• 5. Ouk  Chim  Vichet  (b.  Phnom  Penh,   Transla6on  themes:  Oct  13,  1981)            tradi6on  =>  new  prac6ce  Apsara  Warrior  metal,  decommissioned  weapons            object  of  use  =>  art  ca.  2004                                (assemblage,  found  art)  Museum  purchase  made  possible  by            gender  role  =>  gender  role  Guy  and  Nora  Barron,  2007/2.79            concept  <=>  representa6on   Vichet’s  work  responds  to  the  Khmer  Rouge  period  in  Cambodia,  1975-­‐79,  under   the  rule  of  Pol  Pot.  Pot  and  the  Khmer  Rouge  Communist  party  renamed   Cambodia  Democra6c  Kampuchea.  This  four-­‐year  period  saw  the  death  of   approximately  2  million  Cambodians  through  poli6cal  execu6ons,  starva6on,  and   forced  labor.  Due  to  the  large  numbers,  the  deaths  during  the  rule  of  the  Khmer   Rouge  are  onen  considered  a  genocide,  and  commonly  known  as  the  Cambodian   Holocaust  or  Cambodian  Genocide.   Apsaras—from  Indian  and  Southeast  Asian  culture—are  female  spirits  of  the   clouds  and  waters  in  Hindu  and  Buddhist  mythology.  They  are  beau6ful,   supernatural  women,  youthful,  elegant,  and  proficient  in  the  art  of  dancing.   Khmer  classical  dance,  the  indigenous  ballet-­‐like  performance  art  of  Cambodia,  is   frequently  called  Apsara  dance.  Apsara  dance,  dis6nguished  by  stylized  hand   gestures  and  sinuous  body  movements,  dates  back  to  the  first  century  when  it   was  performed  for  royalty  to  honor  gods  and  dynas6c  ancestors.  Khmer  classical   dance  of  today  is  believed  to  be  connected  by  an  unbroken  tradi6on  to  the   dance  prac6ced  in  the  courts  of  the  monarchs  of  Angkor,  which  in  turn  drew  its   inspira6on  from  the  mythological  court  of  the  gods  and  from  its  celes6al  dancers,   the  Apsaras.   The  Khmer  language  has  a  complex  system  of  usages  to  define  speakers  rank   and  social  status.  Under  the  Khmer  Rouge,  these  usages  were  abolished.  People   were  required,  on  pain  of  death,  to  avoid  tradi6onal  signs  of  deference  such  as   bowing  or  folding  the  hands  in  saluta6on.  In   consequence,  Apsara  dancers,  whose  very  movements  embodied  signs  of   religion  and  royalty,  became  one  of  the  first  groups,  along  with  many  tradi6onal   ar6sts,  to  be  targeted  for  extermina6on  under  the  Khmer  Rouge.   Rooted  in  and  born  out  of  Cambodia’s  recent  history,  UMMA’s  Apsara  Warrior  is   emblema6c  of  the  rebirth  of  the  Apsara  dance  tradi6on  following  the  Khmer   rouge  era  and  the  reclama6on  of  a  broad  range  of  cultural  tradi6ons  that  had   been  brutally  suppressed  during  the  bloody  years  of  Khmer  Rouge  control.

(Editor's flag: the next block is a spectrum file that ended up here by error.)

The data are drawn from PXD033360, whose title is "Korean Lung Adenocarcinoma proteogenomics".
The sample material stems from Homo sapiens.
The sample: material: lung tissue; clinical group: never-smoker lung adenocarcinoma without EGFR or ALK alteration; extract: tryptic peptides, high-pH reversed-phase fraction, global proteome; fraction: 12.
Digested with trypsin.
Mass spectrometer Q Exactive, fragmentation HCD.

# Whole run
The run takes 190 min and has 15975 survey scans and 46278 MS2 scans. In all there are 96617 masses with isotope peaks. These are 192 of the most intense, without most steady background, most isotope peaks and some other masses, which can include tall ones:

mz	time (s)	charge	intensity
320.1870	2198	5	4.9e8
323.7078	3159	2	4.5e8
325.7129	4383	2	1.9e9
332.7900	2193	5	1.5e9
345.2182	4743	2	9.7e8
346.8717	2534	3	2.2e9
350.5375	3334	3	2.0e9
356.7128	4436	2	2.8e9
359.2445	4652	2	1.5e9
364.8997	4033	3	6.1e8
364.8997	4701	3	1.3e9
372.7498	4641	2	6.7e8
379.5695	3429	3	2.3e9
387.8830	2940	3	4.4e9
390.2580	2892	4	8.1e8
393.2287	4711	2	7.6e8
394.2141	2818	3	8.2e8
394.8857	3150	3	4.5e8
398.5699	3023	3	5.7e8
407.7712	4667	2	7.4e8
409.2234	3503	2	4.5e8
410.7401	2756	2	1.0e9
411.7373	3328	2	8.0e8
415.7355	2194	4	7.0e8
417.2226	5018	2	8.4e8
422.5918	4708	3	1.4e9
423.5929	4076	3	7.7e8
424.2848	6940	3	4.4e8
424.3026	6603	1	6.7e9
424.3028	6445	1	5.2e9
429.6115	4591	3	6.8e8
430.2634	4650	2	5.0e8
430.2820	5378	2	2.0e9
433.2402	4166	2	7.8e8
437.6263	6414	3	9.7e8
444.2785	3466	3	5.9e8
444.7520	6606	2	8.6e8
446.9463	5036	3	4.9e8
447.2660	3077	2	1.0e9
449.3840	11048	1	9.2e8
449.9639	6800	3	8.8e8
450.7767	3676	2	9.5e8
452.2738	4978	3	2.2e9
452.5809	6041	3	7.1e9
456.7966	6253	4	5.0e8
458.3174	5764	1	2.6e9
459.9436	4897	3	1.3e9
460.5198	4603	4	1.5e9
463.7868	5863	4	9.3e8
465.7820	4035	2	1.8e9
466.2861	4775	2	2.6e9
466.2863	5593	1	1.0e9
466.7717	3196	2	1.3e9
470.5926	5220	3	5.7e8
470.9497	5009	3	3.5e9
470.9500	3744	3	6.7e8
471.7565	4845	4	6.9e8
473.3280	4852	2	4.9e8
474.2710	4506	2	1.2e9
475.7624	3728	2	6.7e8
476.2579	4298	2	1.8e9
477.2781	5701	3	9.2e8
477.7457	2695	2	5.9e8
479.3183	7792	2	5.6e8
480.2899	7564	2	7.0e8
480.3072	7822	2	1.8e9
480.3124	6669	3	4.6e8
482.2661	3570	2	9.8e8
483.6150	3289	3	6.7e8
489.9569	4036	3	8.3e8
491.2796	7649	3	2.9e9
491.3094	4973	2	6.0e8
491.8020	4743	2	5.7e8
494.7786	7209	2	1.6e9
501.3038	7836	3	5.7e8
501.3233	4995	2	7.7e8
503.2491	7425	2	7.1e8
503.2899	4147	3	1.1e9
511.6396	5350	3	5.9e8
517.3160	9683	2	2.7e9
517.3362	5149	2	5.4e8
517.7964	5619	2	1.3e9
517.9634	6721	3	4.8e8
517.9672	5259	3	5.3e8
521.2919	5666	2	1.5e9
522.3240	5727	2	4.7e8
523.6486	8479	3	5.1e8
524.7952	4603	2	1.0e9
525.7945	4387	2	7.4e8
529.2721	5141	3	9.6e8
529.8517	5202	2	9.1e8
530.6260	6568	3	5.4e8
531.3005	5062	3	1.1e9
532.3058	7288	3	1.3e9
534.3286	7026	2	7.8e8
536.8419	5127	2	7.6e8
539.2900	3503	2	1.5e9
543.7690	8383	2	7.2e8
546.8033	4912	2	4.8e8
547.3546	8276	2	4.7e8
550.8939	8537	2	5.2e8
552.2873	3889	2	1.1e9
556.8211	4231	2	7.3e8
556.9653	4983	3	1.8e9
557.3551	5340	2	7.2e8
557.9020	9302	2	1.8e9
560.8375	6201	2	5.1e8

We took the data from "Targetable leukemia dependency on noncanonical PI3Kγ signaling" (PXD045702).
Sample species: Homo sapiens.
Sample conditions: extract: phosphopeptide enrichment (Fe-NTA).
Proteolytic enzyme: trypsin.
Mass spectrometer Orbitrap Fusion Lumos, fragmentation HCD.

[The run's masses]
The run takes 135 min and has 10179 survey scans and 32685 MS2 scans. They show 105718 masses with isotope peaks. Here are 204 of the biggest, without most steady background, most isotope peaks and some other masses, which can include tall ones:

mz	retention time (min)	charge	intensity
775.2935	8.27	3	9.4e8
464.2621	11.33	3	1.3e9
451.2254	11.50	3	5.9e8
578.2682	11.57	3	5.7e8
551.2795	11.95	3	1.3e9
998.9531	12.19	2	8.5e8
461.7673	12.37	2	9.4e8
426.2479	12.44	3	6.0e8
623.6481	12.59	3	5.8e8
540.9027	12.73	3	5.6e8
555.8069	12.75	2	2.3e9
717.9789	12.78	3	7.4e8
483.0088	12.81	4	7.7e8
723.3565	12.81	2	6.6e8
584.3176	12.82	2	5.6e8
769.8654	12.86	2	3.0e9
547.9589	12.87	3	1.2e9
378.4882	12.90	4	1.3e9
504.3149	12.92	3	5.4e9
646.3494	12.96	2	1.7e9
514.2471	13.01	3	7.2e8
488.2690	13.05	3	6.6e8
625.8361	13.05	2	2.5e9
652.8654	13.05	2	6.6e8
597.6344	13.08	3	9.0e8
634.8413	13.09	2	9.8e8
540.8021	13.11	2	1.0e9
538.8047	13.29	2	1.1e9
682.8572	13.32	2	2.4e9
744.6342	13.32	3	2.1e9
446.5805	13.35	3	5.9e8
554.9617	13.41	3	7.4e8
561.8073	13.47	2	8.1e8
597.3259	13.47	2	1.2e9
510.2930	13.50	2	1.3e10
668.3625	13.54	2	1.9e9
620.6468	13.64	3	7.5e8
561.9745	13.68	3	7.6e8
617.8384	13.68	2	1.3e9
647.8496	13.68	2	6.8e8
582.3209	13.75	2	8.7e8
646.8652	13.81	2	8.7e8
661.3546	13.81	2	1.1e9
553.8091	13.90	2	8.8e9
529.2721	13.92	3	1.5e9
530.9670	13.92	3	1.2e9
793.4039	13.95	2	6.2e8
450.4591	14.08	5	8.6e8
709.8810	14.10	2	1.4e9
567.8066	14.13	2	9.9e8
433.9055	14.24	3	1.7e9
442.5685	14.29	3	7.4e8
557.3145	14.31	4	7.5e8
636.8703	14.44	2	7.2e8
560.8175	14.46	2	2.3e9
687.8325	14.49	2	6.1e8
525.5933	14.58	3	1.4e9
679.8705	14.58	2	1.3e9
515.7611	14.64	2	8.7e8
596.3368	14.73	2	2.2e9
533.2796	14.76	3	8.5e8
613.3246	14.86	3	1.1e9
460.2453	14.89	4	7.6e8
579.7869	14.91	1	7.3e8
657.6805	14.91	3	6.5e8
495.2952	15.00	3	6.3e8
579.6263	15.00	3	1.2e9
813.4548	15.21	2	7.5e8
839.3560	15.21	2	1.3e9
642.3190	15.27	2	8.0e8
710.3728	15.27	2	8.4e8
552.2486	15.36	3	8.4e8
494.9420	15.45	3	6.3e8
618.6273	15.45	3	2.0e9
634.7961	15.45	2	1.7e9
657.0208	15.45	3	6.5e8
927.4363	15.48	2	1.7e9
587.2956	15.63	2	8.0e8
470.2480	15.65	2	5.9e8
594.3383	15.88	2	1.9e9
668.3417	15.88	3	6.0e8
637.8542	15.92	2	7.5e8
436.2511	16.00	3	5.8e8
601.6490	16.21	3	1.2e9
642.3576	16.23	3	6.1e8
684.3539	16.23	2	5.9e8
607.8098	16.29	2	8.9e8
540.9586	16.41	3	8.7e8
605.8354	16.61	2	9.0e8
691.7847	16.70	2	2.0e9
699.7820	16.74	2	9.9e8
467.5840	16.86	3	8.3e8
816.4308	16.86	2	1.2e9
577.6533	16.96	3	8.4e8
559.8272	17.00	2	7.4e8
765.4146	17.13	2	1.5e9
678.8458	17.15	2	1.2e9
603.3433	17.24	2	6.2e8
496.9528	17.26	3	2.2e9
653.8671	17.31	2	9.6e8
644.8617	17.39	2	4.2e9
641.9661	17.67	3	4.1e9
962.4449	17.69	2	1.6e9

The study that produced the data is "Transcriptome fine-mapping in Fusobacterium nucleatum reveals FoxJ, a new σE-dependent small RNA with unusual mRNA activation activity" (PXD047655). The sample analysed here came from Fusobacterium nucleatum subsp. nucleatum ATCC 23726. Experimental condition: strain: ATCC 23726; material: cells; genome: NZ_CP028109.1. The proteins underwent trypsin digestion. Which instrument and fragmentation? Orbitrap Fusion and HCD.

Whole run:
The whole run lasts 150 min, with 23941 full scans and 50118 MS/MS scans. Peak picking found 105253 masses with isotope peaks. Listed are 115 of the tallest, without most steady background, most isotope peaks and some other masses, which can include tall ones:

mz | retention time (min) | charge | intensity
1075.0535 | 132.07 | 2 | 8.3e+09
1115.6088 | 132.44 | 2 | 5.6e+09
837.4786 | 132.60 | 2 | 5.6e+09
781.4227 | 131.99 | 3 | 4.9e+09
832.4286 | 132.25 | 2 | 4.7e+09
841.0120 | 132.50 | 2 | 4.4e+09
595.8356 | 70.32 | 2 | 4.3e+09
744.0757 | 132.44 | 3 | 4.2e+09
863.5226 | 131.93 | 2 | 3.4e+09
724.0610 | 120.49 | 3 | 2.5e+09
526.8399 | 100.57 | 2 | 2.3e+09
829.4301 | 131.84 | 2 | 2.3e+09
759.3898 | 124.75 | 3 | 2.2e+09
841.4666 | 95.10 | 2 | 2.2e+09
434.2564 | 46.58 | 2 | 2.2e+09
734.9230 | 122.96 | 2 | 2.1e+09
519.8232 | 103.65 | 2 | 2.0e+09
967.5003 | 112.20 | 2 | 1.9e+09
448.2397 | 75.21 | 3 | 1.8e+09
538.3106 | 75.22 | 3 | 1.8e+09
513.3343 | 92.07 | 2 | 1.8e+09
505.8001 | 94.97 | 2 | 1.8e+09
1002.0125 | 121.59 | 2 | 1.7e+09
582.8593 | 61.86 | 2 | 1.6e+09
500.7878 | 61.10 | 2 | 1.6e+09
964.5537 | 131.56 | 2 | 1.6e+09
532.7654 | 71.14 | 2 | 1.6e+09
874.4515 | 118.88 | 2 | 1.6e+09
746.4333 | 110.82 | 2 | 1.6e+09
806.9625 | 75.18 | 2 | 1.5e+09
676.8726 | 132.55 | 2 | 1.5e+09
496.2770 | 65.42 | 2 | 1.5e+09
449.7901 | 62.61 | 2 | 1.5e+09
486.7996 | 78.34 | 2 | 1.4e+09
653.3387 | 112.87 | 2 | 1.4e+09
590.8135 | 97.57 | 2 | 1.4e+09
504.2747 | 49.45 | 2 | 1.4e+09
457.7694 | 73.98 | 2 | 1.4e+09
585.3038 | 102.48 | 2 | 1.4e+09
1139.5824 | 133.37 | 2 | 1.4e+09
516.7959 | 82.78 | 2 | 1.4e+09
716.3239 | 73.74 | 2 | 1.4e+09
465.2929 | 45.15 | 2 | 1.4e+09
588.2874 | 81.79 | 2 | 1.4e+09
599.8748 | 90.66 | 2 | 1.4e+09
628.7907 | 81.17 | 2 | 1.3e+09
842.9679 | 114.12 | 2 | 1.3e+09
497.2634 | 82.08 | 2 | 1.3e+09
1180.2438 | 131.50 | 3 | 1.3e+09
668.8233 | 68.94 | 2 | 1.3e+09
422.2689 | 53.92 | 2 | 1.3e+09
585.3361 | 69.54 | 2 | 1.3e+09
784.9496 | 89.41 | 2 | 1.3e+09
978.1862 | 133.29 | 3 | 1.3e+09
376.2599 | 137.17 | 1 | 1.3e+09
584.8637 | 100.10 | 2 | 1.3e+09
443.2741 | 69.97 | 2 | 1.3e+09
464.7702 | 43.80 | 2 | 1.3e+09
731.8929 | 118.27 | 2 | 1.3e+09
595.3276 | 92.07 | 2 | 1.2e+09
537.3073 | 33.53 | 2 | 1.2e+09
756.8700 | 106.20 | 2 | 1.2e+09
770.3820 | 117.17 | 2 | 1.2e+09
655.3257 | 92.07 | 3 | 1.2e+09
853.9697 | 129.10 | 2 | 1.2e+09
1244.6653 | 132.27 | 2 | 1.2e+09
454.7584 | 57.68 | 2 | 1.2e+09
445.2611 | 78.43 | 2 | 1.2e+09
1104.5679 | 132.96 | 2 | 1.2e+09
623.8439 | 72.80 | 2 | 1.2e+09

• 6. Mbangu  Mask  Central  Pende  Peoples   Transla6on  themes:  Democra6c  Republic  of  the    concept  <=>  visual  representa6on  Congo      ritual  object  =>  museum  object  circa  1930    tradi6on  =>  new  prac6ce  Wood,  pigments,  vegetable  fiber,  raffia    Gin  of  Candis  and  Helmut  Stern,  2005/1.200   The  twisted  face  and  drama6c  opposi6on  of  black  and  white   iden6fy  this  mask  as  an  Mbangu  mask,  which  represents  infirmity   and  sickness—condi6ons  that  are  onen  a_ributed  to  witchcran.   According  to  a  common  Pende  explana6on,  Mbangu’s  half-­‐white,   half-­‐black  face  represents  the  scars  of  someone  who  fell  into  the   fire  due  to  sorcery,  while  the  asymmetry  of  the  face  and  the  marks   on  the  black  side  are  an  indica6on  of  various  other  medical   condi6ons.  When  the  mask  appears  in  performance,  the  dancer   limps  on  a  cane  to  convey  the  physical  weakness  of  Mbangu,  and  he   wears  a  humpback  pierced  with  an  arrow  in  reference  to  sorcerers   who  shoot  their  vic6ms  with  invisible  arrows.           Mbangu  masks  have  a  long  history  among  Central  Pende  peoples.   While  examples  from  the  first  decade  of  the  twen6eth  century  do   not  have  pierced  eyes  and  were  worn  on  the  forehead,  aner  that   the  Mbangu  genre  became  a  facemask,  with  pierced  eyes  and   distor6on  of  the  facial  features.  Throughout  the  twen6eth  century,   from  the  era  of  Belgian  colonial  rule  (1885–1960)  into  the  period   aner  independence,  Pende  performers  also  invented  new  forms  and   genres  of  masks,  whose  popularity  has  waxed  and  waned  over  6me.   Today,  the  importance  of  masquerade  remains  strong,  although  the   Pende  have  largely  removed  masquerading  from  its  original  ritual   context  and  instead  stress  the  power  of  masks  to  “beau6fy”  the   village  and  bring  happiness  to  its  inhabitants.